For Legal & General, the decline in profitability has indeed affected budgets, with £200,000 shaved off during the course of 1991, although that still leaves a substantial programme at a time of losses. So they are examining the feasibility of linking budgets to dividends. Since dividends tend to follow the underlying growth of a company, with no radical swings, so it is a more practical measure. There is also a theoretical basis too. If community affairs is all about stakeholders, then there is a certain logic to linking the contributions to community stakeholders with those to investor stakeholders.
A annual Main Board paper each year approves the strategy and resource allocation. The Group Communications division has responsibility for implementing it – principally Sue Green, Group Communications Director, and Jon Stevenson, Sponsorship and Donations Manager – together with the three local contacts in the main offices. There is no cross function committee and no staff representation on a charities committee.
No in-kind assistance is provided in the sense of pensions or insurance, but skilled staff do get involved to a limited extent. Managers are involved personally in some six enterprise agencies and the Group Communications department has produced publicity materials for RSVP.
Limited monitoring and evaluation is carried out. A regular corporate image survey includes `good citizenship’ questions. Media coverage is monitored. As yet, staff attitudes are not systematically measured, although the whole area of monitoring and evaluation is under review.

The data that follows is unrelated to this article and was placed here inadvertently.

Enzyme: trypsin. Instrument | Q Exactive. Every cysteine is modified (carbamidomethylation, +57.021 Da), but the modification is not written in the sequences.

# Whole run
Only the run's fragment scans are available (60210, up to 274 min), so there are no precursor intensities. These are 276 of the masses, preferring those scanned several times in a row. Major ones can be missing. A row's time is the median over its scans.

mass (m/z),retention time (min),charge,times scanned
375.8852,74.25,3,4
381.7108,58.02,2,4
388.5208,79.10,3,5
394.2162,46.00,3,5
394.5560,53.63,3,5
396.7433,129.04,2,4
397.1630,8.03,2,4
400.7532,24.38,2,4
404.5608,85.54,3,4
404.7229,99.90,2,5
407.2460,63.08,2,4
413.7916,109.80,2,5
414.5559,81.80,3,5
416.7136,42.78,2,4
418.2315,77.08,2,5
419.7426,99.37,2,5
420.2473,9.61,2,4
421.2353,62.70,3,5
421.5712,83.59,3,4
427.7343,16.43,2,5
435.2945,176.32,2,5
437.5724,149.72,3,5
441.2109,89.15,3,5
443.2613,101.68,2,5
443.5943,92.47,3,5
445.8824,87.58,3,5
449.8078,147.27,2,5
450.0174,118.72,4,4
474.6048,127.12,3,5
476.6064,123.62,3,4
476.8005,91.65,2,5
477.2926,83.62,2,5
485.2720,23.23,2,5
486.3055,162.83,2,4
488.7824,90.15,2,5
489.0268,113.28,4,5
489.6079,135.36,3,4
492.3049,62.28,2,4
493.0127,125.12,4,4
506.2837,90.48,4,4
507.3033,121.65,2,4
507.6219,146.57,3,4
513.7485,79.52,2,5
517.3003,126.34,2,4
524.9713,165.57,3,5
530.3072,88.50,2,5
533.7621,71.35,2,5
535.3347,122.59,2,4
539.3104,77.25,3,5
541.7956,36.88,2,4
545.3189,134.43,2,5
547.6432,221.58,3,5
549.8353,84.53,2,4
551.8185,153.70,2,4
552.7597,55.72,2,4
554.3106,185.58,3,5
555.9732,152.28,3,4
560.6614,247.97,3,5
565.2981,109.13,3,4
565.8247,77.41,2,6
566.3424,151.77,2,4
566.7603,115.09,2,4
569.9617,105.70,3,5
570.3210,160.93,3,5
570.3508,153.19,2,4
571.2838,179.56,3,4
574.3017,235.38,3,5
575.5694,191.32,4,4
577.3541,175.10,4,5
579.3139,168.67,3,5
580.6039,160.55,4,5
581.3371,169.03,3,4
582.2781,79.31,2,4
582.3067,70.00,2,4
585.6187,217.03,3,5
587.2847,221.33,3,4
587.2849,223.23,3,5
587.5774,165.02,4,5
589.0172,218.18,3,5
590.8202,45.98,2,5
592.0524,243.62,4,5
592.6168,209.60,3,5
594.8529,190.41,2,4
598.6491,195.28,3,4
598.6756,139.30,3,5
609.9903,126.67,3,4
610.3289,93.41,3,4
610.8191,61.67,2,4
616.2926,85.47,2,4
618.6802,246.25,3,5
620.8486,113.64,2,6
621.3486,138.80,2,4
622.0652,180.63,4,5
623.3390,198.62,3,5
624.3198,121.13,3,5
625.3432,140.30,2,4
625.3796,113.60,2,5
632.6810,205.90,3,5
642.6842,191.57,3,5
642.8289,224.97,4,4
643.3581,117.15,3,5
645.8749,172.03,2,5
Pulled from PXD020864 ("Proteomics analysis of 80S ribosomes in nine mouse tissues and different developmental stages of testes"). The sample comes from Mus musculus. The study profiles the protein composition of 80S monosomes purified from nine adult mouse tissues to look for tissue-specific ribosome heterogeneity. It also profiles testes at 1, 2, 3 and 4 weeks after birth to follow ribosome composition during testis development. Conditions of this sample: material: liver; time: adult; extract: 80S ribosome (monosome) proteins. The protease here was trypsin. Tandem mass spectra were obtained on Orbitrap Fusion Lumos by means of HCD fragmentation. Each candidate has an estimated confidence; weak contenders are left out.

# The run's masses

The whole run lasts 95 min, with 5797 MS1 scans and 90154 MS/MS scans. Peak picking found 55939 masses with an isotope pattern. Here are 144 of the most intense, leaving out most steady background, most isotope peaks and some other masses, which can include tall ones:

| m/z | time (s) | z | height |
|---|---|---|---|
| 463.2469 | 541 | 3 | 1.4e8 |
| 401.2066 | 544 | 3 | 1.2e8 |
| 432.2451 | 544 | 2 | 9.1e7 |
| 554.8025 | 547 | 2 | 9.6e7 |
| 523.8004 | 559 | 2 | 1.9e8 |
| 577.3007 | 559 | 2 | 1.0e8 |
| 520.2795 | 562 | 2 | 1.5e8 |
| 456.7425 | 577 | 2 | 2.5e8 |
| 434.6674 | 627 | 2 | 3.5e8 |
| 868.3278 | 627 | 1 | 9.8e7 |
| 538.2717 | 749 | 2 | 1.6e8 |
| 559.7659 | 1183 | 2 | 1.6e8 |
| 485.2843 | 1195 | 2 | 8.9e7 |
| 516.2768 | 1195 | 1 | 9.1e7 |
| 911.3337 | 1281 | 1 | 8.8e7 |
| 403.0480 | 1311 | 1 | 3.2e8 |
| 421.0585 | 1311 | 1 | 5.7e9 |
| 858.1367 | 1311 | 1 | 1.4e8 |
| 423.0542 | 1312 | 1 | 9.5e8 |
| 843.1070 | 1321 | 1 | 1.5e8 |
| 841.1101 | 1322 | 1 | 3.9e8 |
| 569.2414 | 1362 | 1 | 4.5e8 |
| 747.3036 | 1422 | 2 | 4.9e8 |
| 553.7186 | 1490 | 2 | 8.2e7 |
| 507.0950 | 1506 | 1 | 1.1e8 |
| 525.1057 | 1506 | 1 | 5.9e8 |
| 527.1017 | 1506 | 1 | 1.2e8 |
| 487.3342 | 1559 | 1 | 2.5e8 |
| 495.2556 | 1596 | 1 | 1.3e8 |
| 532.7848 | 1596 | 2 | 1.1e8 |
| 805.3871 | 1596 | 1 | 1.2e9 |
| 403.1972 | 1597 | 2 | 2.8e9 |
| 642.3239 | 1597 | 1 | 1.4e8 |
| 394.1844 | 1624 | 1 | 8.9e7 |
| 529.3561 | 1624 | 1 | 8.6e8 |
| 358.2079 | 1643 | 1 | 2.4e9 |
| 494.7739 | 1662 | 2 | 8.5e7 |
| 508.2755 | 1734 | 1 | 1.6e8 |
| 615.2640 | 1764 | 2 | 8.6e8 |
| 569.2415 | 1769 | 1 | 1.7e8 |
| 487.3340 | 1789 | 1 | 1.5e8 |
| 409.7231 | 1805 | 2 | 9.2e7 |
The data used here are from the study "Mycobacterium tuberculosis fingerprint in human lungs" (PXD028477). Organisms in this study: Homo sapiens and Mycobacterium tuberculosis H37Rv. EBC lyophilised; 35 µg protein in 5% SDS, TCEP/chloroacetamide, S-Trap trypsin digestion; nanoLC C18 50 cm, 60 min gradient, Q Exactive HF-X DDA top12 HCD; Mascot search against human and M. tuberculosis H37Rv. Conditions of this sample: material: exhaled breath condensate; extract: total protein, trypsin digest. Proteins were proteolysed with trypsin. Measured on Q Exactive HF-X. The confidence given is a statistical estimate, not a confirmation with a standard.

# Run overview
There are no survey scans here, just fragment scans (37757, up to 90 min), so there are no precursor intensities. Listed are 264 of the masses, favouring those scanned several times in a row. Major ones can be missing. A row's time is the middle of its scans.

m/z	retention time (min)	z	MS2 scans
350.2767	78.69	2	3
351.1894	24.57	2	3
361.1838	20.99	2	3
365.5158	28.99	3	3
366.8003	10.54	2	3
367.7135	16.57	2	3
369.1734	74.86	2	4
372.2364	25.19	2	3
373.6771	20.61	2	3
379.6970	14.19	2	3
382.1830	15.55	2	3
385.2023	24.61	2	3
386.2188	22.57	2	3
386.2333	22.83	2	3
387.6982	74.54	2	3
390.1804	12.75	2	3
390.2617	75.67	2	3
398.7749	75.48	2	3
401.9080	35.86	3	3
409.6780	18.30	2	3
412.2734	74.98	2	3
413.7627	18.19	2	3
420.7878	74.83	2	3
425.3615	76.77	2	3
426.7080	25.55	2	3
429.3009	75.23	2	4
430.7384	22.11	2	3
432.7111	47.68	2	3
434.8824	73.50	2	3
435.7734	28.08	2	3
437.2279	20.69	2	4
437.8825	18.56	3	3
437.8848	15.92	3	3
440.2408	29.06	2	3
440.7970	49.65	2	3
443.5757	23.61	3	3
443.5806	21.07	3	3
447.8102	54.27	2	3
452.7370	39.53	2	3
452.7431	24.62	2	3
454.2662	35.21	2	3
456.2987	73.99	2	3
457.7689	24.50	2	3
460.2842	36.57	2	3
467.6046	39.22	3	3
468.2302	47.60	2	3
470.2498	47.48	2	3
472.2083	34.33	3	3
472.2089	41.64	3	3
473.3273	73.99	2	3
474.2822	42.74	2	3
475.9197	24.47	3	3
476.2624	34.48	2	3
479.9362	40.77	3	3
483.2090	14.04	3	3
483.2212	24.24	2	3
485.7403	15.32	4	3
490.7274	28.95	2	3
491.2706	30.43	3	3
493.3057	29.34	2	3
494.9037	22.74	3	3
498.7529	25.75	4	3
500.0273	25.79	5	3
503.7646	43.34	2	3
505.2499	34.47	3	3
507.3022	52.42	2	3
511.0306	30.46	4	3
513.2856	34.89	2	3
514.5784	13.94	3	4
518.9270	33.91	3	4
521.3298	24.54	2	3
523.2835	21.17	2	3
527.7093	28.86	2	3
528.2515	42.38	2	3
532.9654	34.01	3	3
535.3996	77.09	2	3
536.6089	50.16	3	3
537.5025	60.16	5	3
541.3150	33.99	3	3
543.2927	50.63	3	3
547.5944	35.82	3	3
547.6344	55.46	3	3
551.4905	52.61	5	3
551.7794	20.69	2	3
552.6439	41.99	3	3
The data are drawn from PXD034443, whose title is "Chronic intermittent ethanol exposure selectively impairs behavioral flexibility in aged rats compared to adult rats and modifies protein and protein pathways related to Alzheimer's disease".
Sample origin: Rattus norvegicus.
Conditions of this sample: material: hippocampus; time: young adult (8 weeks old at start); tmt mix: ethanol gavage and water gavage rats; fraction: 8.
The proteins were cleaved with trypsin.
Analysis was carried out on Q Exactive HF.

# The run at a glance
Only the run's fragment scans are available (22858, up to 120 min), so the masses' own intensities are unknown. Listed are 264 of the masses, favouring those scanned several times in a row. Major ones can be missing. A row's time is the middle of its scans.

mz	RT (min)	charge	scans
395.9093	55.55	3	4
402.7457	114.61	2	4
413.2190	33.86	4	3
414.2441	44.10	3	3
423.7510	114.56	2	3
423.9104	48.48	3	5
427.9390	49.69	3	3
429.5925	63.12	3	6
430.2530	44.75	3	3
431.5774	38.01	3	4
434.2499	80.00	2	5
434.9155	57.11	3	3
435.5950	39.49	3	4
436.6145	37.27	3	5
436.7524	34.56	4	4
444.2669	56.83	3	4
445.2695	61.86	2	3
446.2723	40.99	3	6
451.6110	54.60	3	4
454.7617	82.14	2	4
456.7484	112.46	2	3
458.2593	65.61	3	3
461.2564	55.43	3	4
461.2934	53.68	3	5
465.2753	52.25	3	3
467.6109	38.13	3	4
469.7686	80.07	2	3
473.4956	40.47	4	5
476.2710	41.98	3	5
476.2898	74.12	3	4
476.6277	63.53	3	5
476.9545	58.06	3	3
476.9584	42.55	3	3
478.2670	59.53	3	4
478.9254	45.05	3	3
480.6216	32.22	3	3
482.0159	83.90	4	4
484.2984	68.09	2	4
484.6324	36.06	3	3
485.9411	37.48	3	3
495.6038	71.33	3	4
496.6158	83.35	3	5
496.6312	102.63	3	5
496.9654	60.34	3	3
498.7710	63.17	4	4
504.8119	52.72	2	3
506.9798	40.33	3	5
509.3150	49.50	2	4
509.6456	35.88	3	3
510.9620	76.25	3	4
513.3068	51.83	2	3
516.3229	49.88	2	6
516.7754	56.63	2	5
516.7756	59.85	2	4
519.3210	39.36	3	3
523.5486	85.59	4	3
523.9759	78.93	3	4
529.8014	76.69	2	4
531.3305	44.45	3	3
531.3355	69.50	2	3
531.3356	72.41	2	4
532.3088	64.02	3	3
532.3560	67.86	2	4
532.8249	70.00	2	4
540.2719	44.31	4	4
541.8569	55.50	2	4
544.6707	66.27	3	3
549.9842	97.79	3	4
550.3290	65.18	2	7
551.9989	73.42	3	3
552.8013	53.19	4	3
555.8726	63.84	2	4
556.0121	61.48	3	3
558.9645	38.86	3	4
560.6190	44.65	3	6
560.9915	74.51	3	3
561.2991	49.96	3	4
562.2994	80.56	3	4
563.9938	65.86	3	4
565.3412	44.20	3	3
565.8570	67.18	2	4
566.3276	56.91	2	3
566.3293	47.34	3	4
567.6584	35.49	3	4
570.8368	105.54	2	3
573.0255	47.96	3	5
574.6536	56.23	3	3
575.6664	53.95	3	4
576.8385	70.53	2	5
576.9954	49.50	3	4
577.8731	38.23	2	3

Having reorganised the programme, the challenges for the future are: First, resolving the budget issues, as discussed above, and expanding when resources allow; and second, achieving a national reputation that the scale of commitment warrants. (Legal & General does not see community affairs as a cost-effective marketing tool, but it does want to achieve a reputation among customers as well as opinion formers that it is a responsible company committed to the long term health of society.) The third challenge for the future is to build a genuine long term partnership with the supported organisations.
Legal & General certainly now has a thought out carefully structure programme, but how does it match up to the new BITC Directions for the Nineties agenda which is reviewed in this edition? It has targeted its effort to key social concerns where there is a link with business growth. It has assessed its programme, adjusted its strategy, made long term commitments, is nurturing partnerships and starting to communicate with stakeholders.
However the big issue for the future is staff involvement. Apart from ad hoc volunteering at a local level, there is only limited utilisation of the massive powerhouse of skills and expertise that constitutes a modern financial services company. Furthermore senior executives have yet to play a significant role in the myriad initiatives that now involve business in so many facets of national life.
The compelling factor is not so much the business case – with few recruitment and retention problems, no dirty jobs and generally good morale, Legal & General does not have a staffing problem. Rather, it is a question of value for money – the return, both for the company and the community, on what is an expensive programme could be greatly increased by matching money with skills. At a time when money is short because of the recession, involving the staff is perhaps the only way to expand.
Legal & General Group plc.
Year ended 31 December 1990
Chairman: Professor Sir James Ball
Main areas of business: life insurance, general insurance, pensions and investments; 80% from the UK
Turnover: not applicable
Profit before tax: £68.6 m
Declared charitable donations: £377,500
Total community contributions £1.0 m
% of profits: 0.55% (donations); 1.46% (total) Memberships: BITC, ABSA, Per Cent Club
Group Communications Director: Sue Green
Sponsorship and Donations Manager: Jon Stevenson
Address: Legal & General, Temple Court, 11 Queen Victoria Street, London EC4N 4TP
Phone : 071528 6200 (Fax: 071-528 6222)
Corporate Citizenship Briefing, issue no: 2 – February, 1992
Mike Tuffrey is founding editor of Corporate Citizenship Briefing and director of The Corporate Citizenship Company.